US Republicans oust first black leader
Washington: The first-ever African-American leader of the US Republican party quit the race for a new term of the chairmanship as the party shifted in preparation for the 2012 presidential race.
Michael Steele had been elected in 2009 after Republicans were routed in the 2008 elections by Barack Obama's Democrats.
Wisconsin Republican chairman Reince Priebus was elected in the seventh round of voting after Steele pulled out.
Steele, who had made several gaffes during his tenure, told party members that the party -- also known as the GOP, or Grand Old Party -- "is ready for something different”.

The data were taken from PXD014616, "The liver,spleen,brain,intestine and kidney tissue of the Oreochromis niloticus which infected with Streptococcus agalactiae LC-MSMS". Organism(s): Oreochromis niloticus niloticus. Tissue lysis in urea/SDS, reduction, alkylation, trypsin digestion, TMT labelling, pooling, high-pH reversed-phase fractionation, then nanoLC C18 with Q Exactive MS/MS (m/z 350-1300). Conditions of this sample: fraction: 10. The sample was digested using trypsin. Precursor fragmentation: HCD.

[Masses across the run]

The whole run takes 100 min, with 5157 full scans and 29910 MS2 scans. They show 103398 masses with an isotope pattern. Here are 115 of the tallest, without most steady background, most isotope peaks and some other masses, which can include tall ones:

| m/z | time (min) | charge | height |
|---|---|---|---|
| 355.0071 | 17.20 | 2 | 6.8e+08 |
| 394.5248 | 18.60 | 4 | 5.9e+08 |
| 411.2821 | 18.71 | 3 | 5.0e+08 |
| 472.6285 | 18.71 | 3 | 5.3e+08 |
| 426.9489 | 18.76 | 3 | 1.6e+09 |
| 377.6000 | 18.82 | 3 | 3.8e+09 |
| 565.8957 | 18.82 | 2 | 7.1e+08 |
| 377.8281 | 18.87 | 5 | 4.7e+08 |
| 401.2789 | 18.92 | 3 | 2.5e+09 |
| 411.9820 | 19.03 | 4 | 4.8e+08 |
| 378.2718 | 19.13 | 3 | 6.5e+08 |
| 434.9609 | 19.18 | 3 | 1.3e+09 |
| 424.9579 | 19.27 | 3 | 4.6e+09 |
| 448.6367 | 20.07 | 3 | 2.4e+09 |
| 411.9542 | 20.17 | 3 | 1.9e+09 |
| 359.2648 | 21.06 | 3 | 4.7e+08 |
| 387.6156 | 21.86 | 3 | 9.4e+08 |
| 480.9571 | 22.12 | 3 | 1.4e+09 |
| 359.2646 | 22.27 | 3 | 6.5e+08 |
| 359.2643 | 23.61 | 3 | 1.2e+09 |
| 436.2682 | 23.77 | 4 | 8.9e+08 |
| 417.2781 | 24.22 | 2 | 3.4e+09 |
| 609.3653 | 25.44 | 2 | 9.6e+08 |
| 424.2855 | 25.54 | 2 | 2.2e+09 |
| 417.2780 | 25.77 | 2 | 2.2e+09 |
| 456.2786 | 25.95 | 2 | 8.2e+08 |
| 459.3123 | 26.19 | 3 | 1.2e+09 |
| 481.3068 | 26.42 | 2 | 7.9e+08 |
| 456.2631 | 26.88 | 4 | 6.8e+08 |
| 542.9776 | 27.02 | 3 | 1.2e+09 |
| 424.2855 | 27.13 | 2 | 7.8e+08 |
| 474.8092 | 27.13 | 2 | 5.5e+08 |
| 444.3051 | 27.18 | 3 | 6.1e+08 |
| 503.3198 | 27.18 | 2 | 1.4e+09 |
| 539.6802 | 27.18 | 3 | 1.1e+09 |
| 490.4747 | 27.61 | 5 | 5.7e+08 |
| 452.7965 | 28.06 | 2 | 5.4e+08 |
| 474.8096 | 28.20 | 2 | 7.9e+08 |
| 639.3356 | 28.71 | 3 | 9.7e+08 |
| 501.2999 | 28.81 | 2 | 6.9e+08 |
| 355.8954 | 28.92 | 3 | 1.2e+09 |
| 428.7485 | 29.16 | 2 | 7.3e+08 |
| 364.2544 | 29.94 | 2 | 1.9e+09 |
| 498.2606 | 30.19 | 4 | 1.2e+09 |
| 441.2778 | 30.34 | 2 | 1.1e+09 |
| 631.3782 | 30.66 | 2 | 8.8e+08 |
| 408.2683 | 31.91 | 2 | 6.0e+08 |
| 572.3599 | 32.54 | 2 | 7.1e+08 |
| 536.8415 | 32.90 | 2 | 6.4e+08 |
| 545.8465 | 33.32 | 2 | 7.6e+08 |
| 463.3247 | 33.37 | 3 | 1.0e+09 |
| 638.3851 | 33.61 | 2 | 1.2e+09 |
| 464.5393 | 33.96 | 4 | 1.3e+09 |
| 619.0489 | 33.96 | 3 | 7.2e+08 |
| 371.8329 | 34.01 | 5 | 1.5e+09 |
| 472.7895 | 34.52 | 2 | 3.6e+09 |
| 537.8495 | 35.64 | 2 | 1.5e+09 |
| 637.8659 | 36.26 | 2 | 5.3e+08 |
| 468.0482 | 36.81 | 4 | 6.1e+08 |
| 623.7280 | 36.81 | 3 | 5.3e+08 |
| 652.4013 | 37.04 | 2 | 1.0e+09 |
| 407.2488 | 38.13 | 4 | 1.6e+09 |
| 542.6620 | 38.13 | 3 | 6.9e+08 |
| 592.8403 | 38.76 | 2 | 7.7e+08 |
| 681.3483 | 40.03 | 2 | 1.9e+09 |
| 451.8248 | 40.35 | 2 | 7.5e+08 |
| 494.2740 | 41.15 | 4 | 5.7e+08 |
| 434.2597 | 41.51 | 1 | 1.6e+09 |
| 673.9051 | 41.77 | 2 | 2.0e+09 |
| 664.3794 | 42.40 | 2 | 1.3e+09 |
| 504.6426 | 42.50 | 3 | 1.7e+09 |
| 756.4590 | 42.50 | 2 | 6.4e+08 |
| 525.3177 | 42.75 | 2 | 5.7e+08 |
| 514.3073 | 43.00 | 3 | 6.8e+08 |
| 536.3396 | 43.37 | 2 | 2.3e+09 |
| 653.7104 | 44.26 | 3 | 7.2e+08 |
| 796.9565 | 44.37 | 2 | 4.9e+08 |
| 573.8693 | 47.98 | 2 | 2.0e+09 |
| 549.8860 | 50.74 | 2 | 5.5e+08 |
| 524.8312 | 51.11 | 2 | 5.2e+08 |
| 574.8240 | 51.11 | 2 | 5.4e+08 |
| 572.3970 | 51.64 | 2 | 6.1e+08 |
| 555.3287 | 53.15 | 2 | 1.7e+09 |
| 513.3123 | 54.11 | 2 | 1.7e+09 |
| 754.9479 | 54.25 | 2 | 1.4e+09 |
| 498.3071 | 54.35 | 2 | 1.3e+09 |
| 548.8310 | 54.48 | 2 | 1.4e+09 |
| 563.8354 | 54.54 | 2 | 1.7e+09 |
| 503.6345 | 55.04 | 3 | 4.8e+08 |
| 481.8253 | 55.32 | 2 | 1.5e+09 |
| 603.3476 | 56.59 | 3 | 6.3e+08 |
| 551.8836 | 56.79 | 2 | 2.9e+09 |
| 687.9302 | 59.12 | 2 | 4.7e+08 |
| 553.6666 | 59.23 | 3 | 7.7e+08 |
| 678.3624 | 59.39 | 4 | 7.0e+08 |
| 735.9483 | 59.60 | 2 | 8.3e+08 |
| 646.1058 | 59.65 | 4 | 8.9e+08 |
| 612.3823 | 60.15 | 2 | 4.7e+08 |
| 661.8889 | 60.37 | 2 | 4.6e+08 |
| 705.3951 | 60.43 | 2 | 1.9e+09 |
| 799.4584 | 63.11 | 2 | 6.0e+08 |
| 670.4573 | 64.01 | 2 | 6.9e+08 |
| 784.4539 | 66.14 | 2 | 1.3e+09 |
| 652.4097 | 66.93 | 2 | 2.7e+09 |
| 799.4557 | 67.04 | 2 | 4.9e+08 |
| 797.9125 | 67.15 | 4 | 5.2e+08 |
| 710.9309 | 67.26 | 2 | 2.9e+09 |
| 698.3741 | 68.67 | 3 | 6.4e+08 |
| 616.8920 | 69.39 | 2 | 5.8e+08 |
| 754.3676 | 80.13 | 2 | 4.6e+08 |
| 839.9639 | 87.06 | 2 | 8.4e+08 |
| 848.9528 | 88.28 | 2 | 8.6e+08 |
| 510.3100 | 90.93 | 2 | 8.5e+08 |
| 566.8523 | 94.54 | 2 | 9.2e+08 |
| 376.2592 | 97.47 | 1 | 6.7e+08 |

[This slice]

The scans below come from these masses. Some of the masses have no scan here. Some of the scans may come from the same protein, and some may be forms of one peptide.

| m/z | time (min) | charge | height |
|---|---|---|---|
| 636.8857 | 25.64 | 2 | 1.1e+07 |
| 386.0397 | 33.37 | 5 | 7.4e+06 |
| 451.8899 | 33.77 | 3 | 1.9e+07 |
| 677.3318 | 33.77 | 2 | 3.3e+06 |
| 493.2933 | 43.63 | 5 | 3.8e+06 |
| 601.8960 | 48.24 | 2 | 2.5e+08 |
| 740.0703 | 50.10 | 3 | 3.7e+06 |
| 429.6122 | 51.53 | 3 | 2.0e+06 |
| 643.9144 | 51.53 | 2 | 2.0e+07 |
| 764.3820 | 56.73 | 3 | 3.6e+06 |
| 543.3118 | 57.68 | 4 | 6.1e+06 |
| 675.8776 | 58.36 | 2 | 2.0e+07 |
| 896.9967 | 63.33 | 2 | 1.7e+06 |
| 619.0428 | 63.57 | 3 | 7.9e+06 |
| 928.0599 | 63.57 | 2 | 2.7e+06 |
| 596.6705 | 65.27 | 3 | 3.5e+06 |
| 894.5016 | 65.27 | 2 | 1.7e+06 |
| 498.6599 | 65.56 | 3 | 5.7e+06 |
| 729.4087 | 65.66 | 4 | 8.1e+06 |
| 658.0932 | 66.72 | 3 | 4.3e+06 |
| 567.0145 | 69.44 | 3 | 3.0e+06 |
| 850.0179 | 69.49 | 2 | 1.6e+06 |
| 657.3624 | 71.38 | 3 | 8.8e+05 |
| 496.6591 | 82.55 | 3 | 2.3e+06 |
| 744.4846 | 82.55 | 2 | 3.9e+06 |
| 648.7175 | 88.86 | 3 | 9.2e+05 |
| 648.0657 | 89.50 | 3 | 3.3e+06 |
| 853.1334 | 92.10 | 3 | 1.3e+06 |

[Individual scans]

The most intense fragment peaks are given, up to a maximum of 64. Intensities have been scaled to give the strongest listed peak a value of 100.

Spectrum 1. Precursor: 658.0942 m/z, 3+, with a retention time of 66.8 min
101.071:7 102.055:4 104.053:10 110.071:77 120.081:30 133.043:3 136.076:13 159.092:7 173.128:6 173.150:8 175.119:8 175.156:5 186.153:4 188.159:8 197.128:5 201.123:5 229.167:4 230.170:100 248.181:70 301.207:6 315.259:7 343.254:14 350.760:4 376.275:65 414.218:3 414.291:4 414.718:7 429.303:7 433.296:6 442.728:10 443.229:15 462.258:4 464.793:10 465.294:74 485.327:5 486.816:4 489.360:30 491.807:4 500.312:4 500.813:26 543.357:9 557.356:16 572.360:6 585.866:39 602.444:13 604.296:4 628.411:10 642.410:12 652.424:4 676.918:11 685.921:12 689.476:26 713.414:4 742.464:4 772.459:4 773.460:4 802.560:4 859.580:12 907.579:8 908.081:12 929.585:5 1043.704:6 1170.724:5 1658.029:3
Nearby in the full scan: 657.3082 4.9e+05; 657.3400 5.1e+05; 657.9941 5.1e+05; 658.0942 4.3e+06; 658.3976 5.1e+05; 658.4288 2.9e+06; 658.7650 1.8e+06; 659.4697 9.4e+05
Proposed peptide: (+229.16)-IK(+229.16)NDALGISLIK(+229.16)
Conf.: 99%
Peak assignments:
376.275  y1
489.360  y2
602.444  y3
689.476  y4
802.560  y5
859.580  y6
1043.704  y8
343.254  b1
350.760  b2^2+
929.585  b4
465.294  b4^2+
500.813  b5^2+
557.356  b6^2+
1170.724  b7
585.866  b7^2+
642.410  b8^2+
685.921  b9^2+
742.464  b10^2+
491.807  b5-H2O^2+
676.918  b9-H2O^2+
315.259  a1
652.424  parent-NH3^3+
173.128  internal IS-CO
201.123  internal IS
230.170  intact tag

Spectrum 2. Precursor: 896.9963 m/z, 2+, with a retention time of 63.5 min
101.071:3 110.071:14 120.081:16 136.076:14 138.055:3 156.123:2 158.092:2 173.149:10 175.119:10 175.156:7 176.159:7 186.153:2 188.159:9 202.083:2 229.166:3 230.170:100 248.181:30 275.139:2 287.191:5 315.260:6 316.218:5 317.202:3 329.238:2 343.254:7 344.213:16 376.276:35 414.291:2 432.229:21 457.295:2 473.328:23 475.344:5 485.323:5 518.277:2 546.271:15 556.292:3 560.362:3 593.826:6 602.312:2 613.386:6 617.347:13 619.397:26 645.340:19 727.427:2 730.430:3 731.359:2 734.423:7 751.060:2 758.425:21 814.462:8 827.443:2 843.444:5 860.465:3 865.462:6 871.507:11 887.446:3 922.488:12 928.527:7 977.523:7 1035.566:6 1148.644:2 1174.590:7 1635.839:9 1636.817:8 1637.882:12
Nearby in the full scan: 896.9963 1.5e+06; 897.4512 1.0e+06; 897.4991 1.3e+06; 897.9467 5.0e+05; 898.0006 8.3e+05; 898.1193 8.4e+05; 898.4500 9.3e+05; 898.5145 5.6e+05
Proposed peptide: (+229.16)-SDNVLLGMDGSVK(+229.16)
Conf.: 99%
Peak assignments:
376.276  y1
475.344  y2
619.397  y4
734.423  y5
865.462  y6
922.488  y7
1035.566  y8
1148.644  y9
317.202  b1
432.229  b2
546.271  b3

"At this time I will step aside for others to lead. But in so doing I hope you all appreciate the legacy we leave," an emotional Steele said as he addressed party members.
Priebus helped Wisconsin Republicans win back the governor's office after eight years and unseat Democratic senator Russ Feingold as well as pick up seats in the House of Representatives.
Steele last year described of the conflict in Afghanistan as "a war of Obama's choosing”, shocking many, and suggested last winter that Republicans would not succeed in taking over the House.
Steele's chief of staff and another aide were dismissed after nearly USD 2,000 in party money was spent at a sex-themed West Hollywood nightclub.